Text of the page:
Nov 26 2017
Carla Scarano D’Antonio considers Jean Harrison’s reflective poetic reminiscences about her life and work in Ghana
A tilt from commonplaces and stereotypes is what we perceive when reading Jean Harrison’s latest collection. But there is also a tilt away from the experience she had as a young teacher in Ghana when compared with her revisiting of the country thirty years later.
Harrison is a well published author: two collections with Cinnamon Press (Junction Road in 2009 and Terrain in 2012), and two novels (On a Wandering Planet in 2015 and The Fern Edge in 2017). Moreover, ‘Woman on the Moon’ was short-listed for the Forward Best Single Poem 2004. She is retired and lives in Settle, discovering the things she loves through writing and experimenting the texture of language.
The fifteen poems in The Tilt retrace her experience in Ghana where she worked as a schoolteacher in the 1960s. On the cover is pictured the Gye Nyame, an Adinkra symbol meaning ‘Trust in God’, or ‘Only God’; it seems to seal the poems in its double peaked shape – the left tip pointing down to earth, and the right one up to heaven. It signifies the concept of commitment in this world alongside faith in the Omnipotent, underlining the awareness that our efforts and struggles can be seen in a wider perspective but are also rooted in this world.
The Adinkra symbols celebrate the traditions and beliefs of Ghana (a name that means ‘Warrior King’), which was the first sub-Saharan country to gain independence from British rule in 1957. According to their customs, the symbols are printed, using wooden or metal stamps, on fabric (but can be found also on walls and pottery) in dark ink extracted from roots and bark of trees. Together with the Ashanti proverbs, quoted after the title of some of the poems, they mean to acknowledge the wisdom and ancient traditions of Ghanaian people.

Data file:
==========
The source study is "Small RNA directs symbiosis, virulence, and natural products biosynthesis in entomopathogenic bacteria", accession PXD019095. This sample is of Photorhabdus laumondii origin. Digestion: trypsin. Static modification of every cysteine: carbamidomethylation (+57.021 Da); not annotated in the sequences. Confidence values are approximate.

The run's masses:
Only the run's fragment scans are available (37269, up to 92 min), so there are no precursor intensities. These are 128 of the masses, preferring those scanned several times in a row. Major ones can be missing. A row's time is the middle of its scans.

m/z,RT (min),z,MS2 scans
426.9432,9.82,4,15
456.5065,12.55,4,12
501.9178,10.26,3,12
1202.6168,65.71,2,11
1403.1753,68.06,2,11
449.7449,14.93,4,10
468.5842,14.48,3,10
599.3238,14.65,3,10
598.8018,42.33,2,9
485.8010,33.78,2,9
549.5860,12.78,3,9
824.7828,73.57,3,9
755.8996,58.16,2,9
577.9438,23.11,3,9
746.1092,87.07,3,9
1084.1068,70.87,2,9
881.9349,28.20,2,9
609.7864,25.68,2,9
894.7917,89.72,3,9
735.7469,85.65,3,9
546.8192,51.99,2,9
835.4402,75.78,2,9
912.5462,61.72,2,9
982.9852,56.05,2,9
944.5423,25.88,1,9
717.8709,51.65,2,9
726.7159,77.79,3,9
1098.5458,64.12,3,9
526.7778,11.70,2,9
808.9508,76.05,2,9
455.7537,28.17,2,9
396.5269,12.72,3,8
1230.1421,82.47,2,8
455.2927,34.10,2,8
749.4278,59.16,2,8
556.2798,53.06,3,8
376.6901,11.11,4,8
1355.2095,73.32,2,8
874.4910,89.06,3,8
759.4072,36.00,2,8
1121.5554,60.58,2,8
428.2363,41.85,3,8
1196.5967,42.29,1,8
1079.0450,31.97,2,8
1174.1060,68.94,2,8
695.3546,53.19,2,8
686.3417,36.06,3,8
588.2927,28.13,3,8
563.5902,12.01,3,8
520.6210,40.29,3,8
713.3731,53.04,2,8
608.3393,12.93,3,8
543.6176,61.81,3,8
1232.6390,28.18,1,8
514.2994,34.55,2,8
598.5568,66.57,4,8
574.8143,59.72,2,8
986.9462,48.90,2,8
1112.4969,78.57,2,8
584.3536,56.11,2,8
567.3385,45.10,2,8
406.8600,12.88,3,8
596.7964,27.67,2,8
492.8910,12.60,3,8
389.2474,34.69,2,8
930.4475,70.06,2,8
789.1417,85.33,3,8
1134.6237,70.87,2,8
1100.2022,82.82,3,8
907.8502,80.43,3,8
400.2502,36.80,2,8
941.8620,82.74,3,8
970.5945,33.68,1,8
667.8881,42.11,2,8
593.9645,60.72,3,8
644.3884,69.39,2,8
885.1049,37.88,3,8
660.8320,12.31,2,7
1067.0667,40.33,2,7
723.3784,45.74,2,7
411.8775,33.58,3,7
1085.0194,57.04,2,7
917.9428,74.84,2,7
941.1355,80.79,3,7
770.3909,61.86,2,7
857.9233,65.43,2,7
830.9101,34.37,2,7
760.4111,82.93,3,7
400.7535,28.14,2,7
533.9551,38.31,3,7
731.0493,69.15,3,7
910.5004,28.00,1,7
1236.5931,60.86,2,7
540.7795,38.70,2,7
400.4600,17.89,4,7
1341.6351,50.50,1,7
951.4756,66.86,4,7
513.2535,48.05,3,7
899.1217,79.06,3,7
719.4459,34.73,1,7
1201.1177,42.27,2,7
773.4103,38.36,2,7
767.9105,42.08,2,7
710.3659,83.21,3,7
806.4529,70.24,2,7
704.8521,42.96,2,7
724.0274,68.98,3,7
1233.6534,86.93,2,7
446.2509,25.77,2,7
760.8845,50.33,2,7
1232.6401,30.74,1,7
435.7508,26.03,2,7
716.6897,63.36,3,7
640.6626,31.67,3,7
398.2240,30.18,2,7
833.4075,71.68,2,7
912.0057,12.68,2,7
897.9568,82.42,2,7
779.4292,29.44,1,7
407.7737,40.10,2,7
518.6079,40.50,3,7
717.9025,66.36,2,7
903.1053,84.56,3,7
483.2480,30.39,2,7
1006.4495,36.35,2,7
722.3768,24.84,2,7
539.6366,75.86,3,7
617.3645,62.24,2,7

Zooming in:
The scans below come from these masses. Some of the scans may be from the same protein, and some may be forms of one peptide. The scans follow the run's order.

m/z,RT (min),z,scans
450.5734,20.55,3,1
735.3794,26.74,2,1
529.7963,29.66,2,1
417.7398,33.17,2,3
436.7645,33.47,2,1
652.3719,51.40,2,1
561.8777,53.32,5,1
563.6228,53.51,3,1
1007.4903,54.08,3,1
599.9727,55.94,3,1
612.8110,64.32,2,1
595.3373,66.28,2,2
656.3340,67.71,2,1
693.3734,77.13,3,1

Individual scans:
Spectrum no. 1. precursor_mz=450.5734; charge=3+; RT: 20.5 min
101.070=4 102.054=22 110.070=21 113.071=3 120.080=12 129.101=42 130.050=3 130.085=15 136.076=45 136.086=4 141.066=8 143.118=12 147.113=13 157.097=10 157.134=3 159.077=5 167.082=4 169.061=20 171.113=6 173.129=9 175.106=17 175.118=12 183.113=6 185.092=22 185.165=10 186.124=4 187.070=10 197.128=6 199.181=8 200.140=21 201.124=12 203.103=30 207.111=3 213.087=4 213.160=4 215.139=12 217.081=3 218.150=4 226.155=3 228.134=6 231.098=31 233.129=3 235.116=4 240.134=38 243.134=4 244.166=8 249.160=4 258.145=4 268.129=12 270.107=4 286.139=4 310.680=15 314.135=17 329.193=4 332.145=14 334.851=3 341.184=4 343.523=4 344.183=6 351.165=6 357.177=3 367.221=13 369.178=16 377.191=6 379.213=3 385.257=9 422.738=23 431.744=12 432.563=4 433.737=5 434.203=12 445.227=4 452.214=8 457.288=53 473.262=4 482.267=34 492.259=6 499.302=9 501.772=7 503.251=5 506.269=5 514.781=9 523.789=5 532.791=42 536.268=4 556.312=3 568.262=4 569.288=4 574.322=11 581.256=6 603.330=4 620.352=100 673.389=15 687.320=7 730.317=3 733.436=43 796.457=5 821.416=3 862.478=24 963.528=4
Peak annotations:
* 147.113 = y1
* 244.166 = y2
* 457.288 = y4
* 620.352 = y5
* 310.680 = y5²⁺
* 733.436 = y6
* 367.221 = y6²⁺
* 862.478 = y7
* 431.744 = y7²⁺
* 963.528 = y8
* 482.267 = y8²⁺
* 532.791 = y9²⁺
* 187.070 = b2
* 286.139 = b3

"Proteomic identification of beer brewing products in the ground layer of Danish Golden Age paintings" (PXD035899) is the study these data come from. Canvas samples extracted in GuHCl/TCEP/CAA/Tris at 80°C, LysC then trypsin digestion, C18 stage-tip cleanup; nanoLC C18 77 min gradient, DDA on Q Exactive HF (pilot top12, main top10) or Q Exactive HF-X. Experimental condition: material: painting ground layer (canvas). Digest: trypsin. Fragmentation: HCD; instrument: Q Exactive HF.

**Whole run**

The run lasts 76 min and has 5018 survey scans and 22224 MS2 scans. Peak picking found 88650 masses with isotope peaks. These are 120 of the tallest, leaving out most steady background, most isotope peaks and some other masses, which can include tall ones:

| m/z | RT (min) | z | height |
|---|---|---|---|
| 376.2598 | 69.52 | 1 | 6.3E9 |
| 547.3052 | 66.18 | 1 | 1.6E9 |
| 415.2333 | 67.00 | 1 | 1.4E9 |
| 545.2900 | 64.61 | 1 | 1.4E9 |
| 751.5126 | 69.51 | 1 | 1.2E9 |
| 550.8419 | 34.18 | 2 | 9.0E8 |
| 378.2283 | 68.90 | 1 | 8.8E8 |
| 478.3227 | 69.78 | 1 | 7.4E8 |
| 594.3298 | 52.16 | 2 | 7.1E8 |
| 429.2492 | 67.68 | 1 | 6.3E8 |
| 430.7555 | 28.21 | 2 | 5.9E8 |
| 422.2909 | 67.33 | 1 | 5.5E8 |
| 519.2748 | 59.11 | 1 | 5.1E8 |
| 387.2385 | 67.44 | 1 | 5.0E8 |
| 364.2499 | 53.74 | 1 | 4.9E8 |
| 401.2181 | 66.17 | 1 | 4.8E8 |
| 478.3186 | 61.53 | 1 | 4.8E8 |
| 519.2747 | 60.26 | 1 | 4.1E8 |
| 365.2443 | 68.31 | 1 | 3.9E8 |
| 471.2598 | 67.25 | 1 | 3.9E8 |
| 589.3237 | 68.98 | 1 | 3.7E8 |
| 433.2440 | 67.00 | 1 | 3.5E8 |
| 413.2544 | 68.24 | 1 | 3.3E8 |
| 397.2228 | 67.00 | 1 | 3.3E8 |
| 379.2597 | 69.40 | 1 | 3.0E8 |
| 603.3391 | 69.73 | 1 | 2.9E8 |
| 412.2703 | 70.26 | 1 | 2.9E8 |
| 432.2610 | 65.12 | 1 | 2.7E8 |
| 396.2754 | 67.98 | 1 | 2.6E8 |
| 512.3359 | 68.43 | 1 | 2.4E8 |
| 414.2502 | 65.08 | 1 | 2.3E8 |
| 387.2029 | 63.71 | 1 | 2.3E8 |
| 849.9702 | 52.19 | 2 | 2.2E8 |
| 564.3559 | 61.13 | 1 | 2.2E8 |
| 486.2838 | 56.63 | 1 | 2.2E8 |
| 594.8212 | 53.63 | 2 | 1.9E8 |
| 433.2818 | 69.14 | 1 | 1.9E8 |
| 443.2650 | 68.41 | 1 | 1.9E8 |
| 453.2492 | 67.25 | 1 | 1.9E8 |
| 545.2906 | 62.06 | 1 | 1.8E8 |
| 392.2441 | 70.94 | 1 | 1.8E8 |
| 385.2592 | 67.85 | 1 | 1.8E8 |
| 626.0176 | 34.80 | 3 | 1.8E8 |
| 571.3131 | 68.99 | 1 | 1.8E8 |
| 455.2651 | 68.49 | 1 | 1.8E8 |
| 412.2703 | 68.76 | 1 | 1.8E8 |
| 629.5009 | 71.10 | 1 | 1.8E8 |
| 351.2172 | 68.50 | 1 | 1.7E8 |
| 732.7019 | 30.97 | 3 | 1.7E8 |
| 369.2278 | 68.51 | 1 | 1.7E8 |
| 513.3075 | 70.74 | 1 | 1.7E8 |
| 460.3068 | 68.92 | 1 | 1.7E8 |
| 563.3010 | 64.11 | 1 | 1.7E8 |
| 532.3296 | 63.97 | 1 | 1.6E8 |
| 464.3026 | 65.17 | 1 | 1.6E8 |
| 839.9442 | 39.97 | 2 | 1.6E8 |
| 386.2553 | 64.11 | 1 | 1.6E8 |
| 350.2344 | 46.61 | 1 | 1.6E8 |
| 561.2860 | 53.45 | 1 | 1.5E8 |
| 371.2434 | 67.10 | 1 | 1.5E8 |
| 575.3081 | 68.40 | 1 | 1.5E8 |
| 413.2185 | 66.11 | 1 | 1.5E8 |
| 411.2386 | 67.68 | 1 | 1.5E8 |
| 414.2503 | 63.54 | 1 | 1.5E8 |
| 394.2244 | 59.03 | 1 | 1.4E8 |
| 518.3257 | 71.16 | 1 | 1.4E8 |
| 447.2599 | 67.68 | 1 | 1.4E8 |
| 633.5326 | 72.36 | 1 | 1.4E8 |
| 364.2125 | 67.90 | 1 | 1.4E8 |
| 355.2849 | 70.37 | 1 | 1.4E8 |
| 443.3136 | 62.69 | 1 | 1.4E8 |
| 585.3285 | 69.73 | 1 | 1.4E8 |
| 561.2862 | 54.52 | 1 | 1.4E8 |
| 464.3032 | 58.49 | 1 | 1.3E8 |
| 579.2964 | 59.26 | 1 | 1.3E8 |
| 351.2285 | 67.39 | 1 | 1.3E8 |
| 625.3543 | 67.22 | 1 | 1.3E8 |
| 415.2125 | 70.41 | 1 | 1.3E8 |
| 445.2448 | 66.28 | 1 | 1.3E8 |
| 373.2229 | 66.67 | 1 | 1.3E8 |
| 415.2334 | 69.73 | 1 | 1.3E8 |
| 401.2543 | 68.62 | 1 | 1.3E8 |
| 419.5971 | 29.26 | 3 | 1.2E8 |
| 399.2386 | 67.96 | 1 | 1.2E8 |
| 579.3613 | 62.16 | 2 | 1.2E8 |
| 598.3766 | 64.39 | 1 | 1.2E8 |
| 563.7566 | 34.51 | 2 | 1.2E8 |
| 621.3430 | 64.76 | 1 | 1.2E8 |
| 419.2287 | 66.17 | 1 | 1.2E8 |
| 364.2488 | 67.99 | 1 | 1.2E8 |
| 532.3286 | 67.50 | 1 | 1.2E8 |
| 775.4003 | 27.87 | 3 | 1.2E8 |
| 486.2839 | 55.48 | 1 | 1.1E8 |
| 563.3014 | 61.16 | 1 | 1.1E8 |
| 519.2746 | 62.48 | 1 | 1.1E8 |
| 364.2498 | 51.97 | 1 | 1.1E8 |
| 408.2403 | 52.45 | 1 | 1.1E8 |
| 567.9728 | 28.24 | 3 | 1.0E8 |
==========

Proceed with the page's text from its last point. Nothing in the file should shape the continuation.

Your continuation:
As a young woman, Harrison campaigned for the independence of the colonies:
we swarmed through a city’s street striped scarves flying, ... We talked and talked, assured our parents’ world had gone –
She is open to adventure and new perspectives, following the achievements of Kwame Nkrumah, the first Prime Minister and President of Ghana, which she reads about in The Manchester Guardian, while her mother prefers The Daily Telegraph.
It was her choice to challenge conventions; she left England and her comfortable familiar world to start her new life in Ghana. The school she went to work in, empty at first, is described with curiosity and openness marked by the space left between some of the words in the unpunctuated poem ‘One pair of sandals’:
how strange an empty school is hall classrooms verandas
These are attentive observations of the new place, which will soon become well known. Her employers find her a cook and a garden boy promptly, as she can afford it, and she needs to face some inevitable difficulties in the working environment as well.
Going back to Ghana after thirty years is a new challenge, another Tilt.